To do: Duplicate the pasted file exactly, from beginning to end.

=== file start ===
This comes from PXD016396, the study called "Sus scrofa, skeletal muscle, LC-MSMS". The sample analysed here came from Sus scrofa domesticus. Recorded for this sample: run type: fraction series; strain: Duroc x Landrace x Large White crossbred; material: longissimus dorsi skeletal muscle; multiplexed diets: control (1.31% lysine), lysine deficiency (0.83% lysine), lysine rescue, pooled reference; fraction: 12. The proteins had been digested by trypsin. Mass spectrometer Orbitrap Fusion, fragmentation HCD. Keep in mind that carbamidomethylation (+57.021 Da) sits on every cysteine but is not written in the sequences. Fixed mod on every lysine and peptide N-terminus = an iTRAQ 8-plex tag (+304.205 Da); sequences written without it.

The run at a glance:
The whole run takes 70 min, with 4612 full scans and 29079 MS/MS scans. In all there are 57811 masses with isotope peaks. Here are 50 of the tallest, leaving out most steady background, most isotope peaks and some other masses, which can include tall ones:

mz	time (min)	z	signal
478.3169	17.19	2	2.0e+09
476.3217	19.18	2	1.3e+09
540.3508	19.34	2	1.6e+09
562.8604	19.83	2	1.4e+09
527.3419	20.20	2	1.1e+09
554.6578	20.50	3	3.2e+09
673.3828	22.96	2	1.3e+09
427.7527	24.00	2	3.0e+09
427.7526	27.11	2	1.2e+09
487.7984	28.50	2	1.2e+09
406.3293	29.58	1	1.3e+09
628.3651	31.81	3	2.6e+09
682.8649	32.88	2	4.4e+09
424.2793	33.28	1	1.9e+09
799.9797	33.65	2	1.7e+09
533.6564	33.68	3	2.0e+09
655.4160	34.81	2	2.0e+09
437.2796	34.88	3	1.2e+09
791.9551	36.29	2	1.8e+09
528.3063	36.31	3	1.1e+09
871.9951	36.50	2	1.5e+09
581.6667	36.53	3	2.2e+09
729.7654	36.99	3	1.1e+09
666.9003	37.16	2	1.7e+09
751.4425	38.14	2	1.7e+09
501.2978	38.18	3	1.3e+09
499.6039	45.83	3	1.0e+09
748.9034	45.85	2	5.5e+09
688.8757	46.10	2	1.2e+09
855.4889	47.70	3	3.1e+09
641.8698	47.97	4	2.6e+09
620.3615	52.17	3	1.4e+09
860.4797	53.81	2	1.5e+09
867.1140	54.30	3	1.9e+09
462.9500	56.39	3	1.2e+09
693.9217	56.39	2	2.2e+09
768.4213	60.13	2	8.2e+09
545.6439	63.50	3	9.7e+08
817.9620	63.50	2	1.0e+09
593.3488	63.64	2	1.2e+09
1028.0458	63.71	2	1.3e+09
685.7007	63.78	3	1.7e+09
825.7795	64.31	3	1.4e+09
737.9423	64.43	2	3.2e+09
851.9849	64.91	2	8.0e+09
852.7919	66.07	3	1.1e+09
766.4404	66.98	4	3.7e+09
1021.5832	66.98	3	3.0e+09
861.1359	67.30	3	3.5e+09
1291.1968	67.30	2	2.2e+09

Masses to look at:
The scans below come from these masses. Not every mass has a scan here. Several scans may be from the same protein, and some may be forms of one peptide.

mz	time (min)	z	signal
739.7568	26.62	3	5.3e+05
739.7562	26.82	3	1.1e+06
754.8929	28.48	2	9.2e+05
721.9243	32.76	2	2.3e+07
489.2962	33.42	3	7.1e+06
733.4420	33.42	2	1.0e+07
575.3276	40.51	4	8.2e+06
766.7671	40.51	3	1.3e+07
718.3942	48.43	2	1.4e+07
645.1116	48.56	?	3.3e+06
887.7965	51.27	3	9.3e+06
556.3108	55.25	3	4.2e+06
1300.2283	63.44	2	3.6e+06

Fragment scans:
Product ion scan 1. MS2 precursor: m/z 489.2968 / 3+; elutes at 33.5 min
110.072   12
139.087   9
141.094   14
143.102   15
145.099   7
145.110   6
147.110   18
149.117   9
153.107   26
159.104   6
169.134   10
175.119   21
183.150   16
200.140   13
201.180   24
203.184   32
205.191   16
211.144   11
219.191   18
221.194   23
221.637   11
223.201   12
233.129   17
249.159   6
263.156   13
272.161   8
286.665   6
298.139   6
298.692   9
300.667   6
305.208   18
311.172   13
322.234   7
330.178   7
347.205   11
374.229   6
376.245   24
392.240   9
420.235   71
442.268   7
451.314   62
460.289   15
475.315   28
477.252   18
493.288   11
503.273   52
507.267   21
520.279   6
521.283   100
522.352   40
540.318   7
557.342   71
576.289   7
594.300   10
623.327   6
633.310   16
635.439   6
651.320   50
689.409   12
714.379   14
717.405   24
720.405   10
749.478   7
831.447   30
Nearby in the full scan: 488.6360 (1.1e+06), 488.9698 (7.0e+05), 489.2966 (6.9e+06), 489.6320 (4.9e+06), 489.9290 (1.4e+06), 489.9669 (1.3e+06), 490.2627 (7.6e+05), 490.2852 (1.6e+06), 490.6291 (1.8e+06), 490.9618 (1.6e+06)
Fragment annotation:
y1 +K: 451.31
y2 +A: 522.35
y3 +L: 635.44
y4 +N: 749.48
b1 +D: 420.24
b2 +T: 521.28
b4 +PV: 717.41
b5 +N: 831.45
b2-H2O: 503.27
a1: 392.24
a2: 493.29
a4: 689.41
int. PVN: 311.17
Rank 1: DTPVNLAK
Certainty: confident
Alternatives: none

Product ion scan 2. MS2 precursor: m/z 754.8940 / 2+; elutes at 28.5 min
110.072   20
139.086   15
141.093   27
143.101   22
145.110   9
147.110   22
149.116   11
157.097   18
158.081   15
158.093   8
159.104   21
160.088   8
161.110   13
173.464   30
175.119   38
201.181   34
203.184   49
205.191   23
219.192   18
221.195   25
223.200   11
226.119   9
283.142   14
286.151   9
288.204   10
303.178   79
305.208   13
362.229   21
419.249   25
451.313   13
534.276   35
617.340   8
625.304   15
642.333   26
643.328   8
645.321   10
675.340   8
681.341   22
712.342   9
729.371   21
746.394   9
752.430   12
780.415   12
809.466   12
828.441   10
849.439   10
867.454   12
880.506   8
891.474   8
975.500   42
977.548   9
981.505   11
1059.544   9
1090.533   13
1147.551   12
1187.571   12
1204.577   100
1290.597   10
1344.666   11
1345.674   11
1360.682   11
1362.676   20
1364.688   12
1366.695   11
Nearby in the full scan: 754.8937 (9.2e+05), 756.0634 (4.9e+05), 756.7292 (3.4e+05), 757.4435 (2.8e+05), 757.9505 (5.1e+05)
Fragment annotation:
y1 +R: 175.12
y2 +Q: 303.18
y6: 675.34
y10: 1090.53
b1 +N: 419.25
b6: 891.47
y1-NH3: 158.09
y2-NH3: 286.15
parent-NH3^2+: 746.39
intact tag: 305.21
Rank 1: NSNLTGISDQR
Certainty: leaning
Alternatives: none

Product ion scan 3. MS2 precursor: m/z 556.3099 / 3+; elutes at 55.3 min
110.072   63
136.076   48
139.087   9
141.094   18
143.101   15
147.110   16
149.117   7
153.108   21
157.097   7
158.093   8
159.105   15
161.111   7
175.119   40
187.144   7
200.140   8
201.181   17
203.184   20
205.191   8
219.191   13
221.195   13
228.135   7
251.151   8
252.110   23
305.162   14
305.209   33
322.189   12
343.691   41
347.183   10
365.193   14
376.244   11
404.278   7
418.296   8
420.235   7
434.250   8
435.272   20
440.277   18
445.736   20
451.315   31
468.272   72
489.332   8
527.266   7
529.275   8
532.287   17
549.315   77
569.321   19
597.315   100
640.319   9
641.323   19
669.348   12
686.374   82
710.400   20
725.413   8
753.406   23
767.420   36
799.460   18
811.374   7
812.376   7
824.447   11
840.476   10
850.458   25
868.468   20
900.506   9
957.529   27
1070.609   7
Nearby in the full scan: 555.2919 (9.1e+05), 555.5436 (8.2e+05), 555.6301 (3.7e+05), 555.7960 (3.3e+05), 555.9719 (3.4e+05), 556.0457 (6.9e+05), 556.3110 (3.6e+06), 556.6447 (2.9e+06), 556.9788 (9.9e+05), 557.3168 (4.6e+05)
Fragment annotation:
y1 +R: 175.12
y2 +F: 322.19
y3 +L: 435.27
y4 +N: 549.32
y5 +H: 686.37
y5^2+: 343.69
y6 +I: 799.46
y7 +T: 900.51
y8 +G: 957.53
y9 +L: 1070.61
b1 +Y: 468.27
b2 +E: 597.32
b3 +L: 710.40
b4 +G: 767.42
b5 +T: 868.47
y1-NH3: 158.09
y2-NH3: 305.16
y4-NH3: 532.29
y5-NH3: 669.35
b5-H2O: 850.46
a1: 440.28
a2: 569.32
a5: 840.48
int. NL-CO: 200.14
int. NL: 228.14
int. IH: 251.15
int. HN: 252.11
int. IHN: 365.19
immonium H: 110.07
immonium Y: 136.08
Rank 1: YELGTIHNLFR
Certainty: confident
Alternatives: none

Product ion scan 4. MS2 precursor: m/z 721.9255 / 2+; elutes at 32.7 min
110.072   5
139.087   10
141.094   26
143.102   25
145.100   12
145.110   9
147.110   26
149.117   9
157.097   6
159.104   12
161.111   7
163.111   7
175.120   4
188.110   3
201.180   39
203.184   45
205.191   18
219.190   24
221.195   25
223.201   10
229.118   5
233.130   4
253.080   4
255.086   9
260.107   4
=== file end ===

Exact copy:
This comes from PXD016396, the study called "Sus scrofa, skeletal muscle, LC-MSMS". The sample analysed here came from Sus scrofa domesticus. Recorded for this sample: run type: fraction series; strain: Duroc x Landrace x Large White crossbred; material: longissimus dorsi skeletal muscle; multiplexed diets: control (1.31% lysine), lysine deficiency (0.83% lysine), lysine rescue, pooled reference; fraction: 12. The proteins had been digested by trypsin. Mass spectrometer Orbitrap Fusion, fragmentation HCD. Keep in mind that carbamidomethylation (+57.021 Da) sits on every cysteine but is not written in the sequences. Fixed mod on every lysine and peptide N-terminus = an iTRAQ 8-plex tag (+304.205 Da); sequences written without it.

The run at a glance:
The whole run takes 70 min, with 4612 full scans and 29079 MS/MS scans. In all there are 57811 masses with isotope peaks. Here are 50 of the tallest, leaving out most steady background, most isotope peaks and some other masses, which can include tall ones:

mz	time (min)	z	signal
478.3169	17.19	2	2.0e+09
476.3217	19.18	2	1.3e+09
540.3508	19.34	2	1.6e+09
562.8604	19.83	2	1.4e+09
527.3419	20.20	2	1.1e+09
554.6578	20.50	3	3.2e+09
673.3828	22.96	2	1.3e+09
427.7527	24.00	2	3.0e+09
427.7526	27.11	2	1.2e+09
487.7984	28.50	2	1.2e+09
406.3293	29.58	1	1.3e+09
628.3651	31.81	3	2.6e+09
682.8649	32.88	2	4.4e+09
424.2793	33.28	1	1.9e+09
799.9797	33.65	2	1.7e+09
533.6564	33.68	3	2.0e+09
655.4160	34.81	2	2.0e+09
437.2796	34.88	3	1.2e+09
791.9551	36.29	2	1.8e+09
528.3063	36.31	3	1.1e+09
871.9951	36.50	2	1.5e+09
581.6667	36.53	3	2.2e+09
729.7654	36.99	3	1.1e+09
666.9003	37.16	2	1.7e+09
751.4425	38.14	2	1.7e+09
501.2978	38.18	3	1.3e+09
499.6039	45.83	3	1.0e+09
748.9034	45.85	2	5.5e+09
688.8757	46.10	2	1.2e+09
855.4889	47.70	3	3.1e+09
641.8698	47.97	4	2.6e+09
620.3615	52.17	3	1.4e+09
860.4797	53.81	2	1.5e+09
867.1140	54.30	3	1.9e+09
462.9500	56.39	3	1.2e+09
693.9217	56.39	2	2.2e+09
768.4213	60.13	2	8.2e+09
545.6439	63.50	3	9.7e+08
817.9620	63.50	2	1.0e+09
593.3488	63.64	2	1.2e+09
1028.0458	63.71	2	1.3e+09
685.7007	63.78	3	1.7e+09
825.7795	64.31	3	1.4e+09
737.9423	64.43	2	3.2e+09
851.9849	64.91	2	8.0e+09
852.7919	66.07	3	1.1e+09
766.4404	66.98	4	3.7e+09
1021.5832	66.98	3	3.0e+09
861.1359	67.30	3	3.5e+09
1291.1968	67.30	2	2.2e+09

Masses to look at:
The scans below come from these masses. Not every mass has a scan here. Several scans may be from the same protein, and some may be forms of one peptide.

mz	time (min)	z	signal
739.7568	26.62	3	5.3e+05
739.7562	26.82	3	1.1e+06
754.8929	28.48	2	9.2e+05
721.9243	32.76	2	2.3e+07
489.2962	33.42	3	7.1e+06
733.4420	33.42	2	1.0e+07
575.3276	40.51	4	8.2e+06
766.7671	40.51	3	1.3e+07
718.3942	48.43	2	1.4e+07
645.1116	48.56	?	3.3e+06
887.7965	51.27	3	9.3e+06
556.3108	55.25	3	4.2e+06
1300.2283	63.44	2	3.6e+06

Fragment scans:
Product ion scan 1. MS2 precursor: m/z 489.2968 / 3+; elutes at 33.5 min
110.072   12
139.087   9
141.094   14
143.102   15
145.099   7
145.110   6
147.110   18
149.117   9
153.107   26
159.104   6
169.134   10
175.119   21
183.150   16
200.140   13
201.180   24
203.184   32
205.191   16
211.144   11
219.191   18
221.194   23
221.637   11
223.201   12
233.129   17
249.159   6
263.156   13
272.161   8
286.665   6
298.139   6
298.692   9
300.667   6
305.208   18
311.172   13
322.234   7
330.178   7
347.205   11
374.229   6
376.245   24
392.240   9
420.235   71
442.268   7
451.314   62
460.289   15
475.315   28
477.252   18
493.288   11
503.273   52
507.267   21
520.279   6
521.283   100
522.352   40
540.318   7
557.342   71
576.289   7
594.300   10
623.327   6
633.310   16
635.439   6
651.320   50
689.409   12
714.379   14
717.405   24
720.405   10
749.478   7
831.447   30
Nearby in the full scan: 488.6360 (1.1e+06), 488.9698 (7.0e+05), 489.2966 (6.9e+06), 489.6320 (4.9e+06), 489.9290 (1.4e+06), 489.9669 (1.3e+06), 490.2627 (7.6e+05), 490.2852 (1.6e+06), 490.6291 (1.8e+06), 490.9618 (1.6e+06)
Fragment annotation:
y1 +K: 451.31
y2 +A: 522.35
y3 +L: 635.44
y4 +N: 749.48
b1 +D: 420.24
b2 +T: 521.28
b4 +PV: 717.41
b5 +N: 831.45
b2-H2O: 503.27
a1: 392.24
a2: 493.29
a4: 689.41
int. PVN: 311.17
Rank 1: DTPVNLAK
Certainty: confident
Alternatives: none

Product ion scan 2. MS2 precursor: m/z 754.8940 / 2+; elutes at 28.5 min
110.072   20
139.086   15
141.093   27
143.101   22
145.110   9
147.110   22
149.116   11
157.097   18
158.081   15
158.093   8
159.104   21
160.088   8
161.110   13
173.464   30
175.119   38
201.181   34
203.184   49
205.191   23
219.192   18
221.195   25
223.200   11
226.119   9
283.142   14
286.151   9
288.204   10
303.178   79
305.208   13
362.229   21
419.249   25
451.313   13
534.276   35
617.340   8
625.304   15
642.333   26
643.328   8
645.321   10
675.340   8
681.341   22
712.342   9
729.371   21
746.394   9
752.430   12
780.415   12
809.466   12
828.441   10
849.439   10
867.454   12
880.506   8
891.474   8
975.500   42
977.548   9
981.505   11
1059.544   9
1090.533   13
1147.551   12
1187.571   12
1204.577   100
1290.597   10
1344.666   11
1345.674   11
1360.682   11
1362.676   20
1364.688   12
1366.695   11
Nearby in the full scan: 754.8937 (9.2e+05), 756.0634 (4.9e+05), 756.7292 (3.4e+05), 757.4435 (2.8e+05), 757.9505 (5.1e+05)
Fragment annotation:
y1 +R: 175.12
y2 +Q: 303.18
y6: 675.34
y10: 1090.53
b1 +N: 419.25
b6: 891.47
y1-NH3: 158.09
y2-NH3: 286.15
parent-NH3^2+: 746.39
intact tag: 305.21
Rank 1: NSNLTGISDQR
Certainty: leaning
Alternatives: none

Product ion scan 3. MS2 precursor: m/z 556.3099 / 3+; elutes at 55.3 min
110.072   63
136.076   48
139.087   9
141.094   18
143.101   15
147.110   16
149.117   7
153.108   21
157.097   7
158.093   8
159.105   15
161.111   7
175.119   40
187.144   7
200.140   8
201.181   17
203.184   20
205.191   8
219.191   13
221.195   13
228.135   7
251.151   8
252.110   23
305.162   14
305.209   33
322.189   12
343.691   41
347.183   10
365.193   14
376.244   11
404.278   7
418.296   8
420.235   7
434.250   8
435.272   20
440.277   18
445.736   20
451.315   31
468.272   72
489.332   8
527.266   7
529.275   8
532.287   17
549.315   77
569.321   19
597.315   100
640.319   9
641.323   19
669.348   12
686.374   82
710.400   20
725.413   8
753.406   23
767.420   36
799.460   18
811.374   7
812.376   7
824.447   11
840.476   10
850.458   25
868.468   20
900.506   9
957.529   27
1070.609   7
Nearby in the full scan: 555.2919 (9.1e+05), 555.5436 (8.2e+05), 555.6301 (3.7e+05), 555.7960 (3.3e+05), 555.9719 (3.4e+05), 556.0457 (6.9e+05), 556.3110 (3.6e+06), 556.6447 (2.9e+06), 556.9788 (9.9e+05), 557.3168 (4.6e+05)
Fragment annotation:
y1 +R: 175.12
y2 +F: 322.19
y3 +L: 435.27
y4 +N: 549.32
y5 +H: 686.37
y5^2+: 343.69
y6 +I: 799.46
y7 +T: 900.51
y8 +G: 957.53
y9 +L: 1070.61
b1 +Y: 468.27
b2 +E: 597.32
b3 +L: 710.40
b4 +G: 767.42
b5 +T: 868.47
y1-NH3: 158.09
y2-NH3: 305.16
y4-NH3: 532.29
y5-NH3: 669.35
b5-H2O: 850.46
a1: 440.28
a2: 569.32
a5: 840.48
int. NL-CO: 200.14
int. NL: 228.14
int. IH: 251.15
int. HN: 252.11
int. IHN: 365.19
immonium H: 110.07
immonium Y: 136.08
Rank 1: YELGTIHNLFR
Certainty: confident
Alternatives: none

Product ion scan 4. MS2 precursor: m/z 721.9255 / 2+; elutes at 32.7 min
110.072   5
139.087   10
141.094   26
143.102   25
145.100   12
145.110   9
147.110   26
149.117   9
157.097   6
159.104   12
161.111   7
163.111   7
175.120   4
188.110   3
201.180   39
203.184   45
205.191   18
219.190   24
221.195   25
223.201   10
229.118   5
233.130   4
253.080   4
255.086   9
260.107   4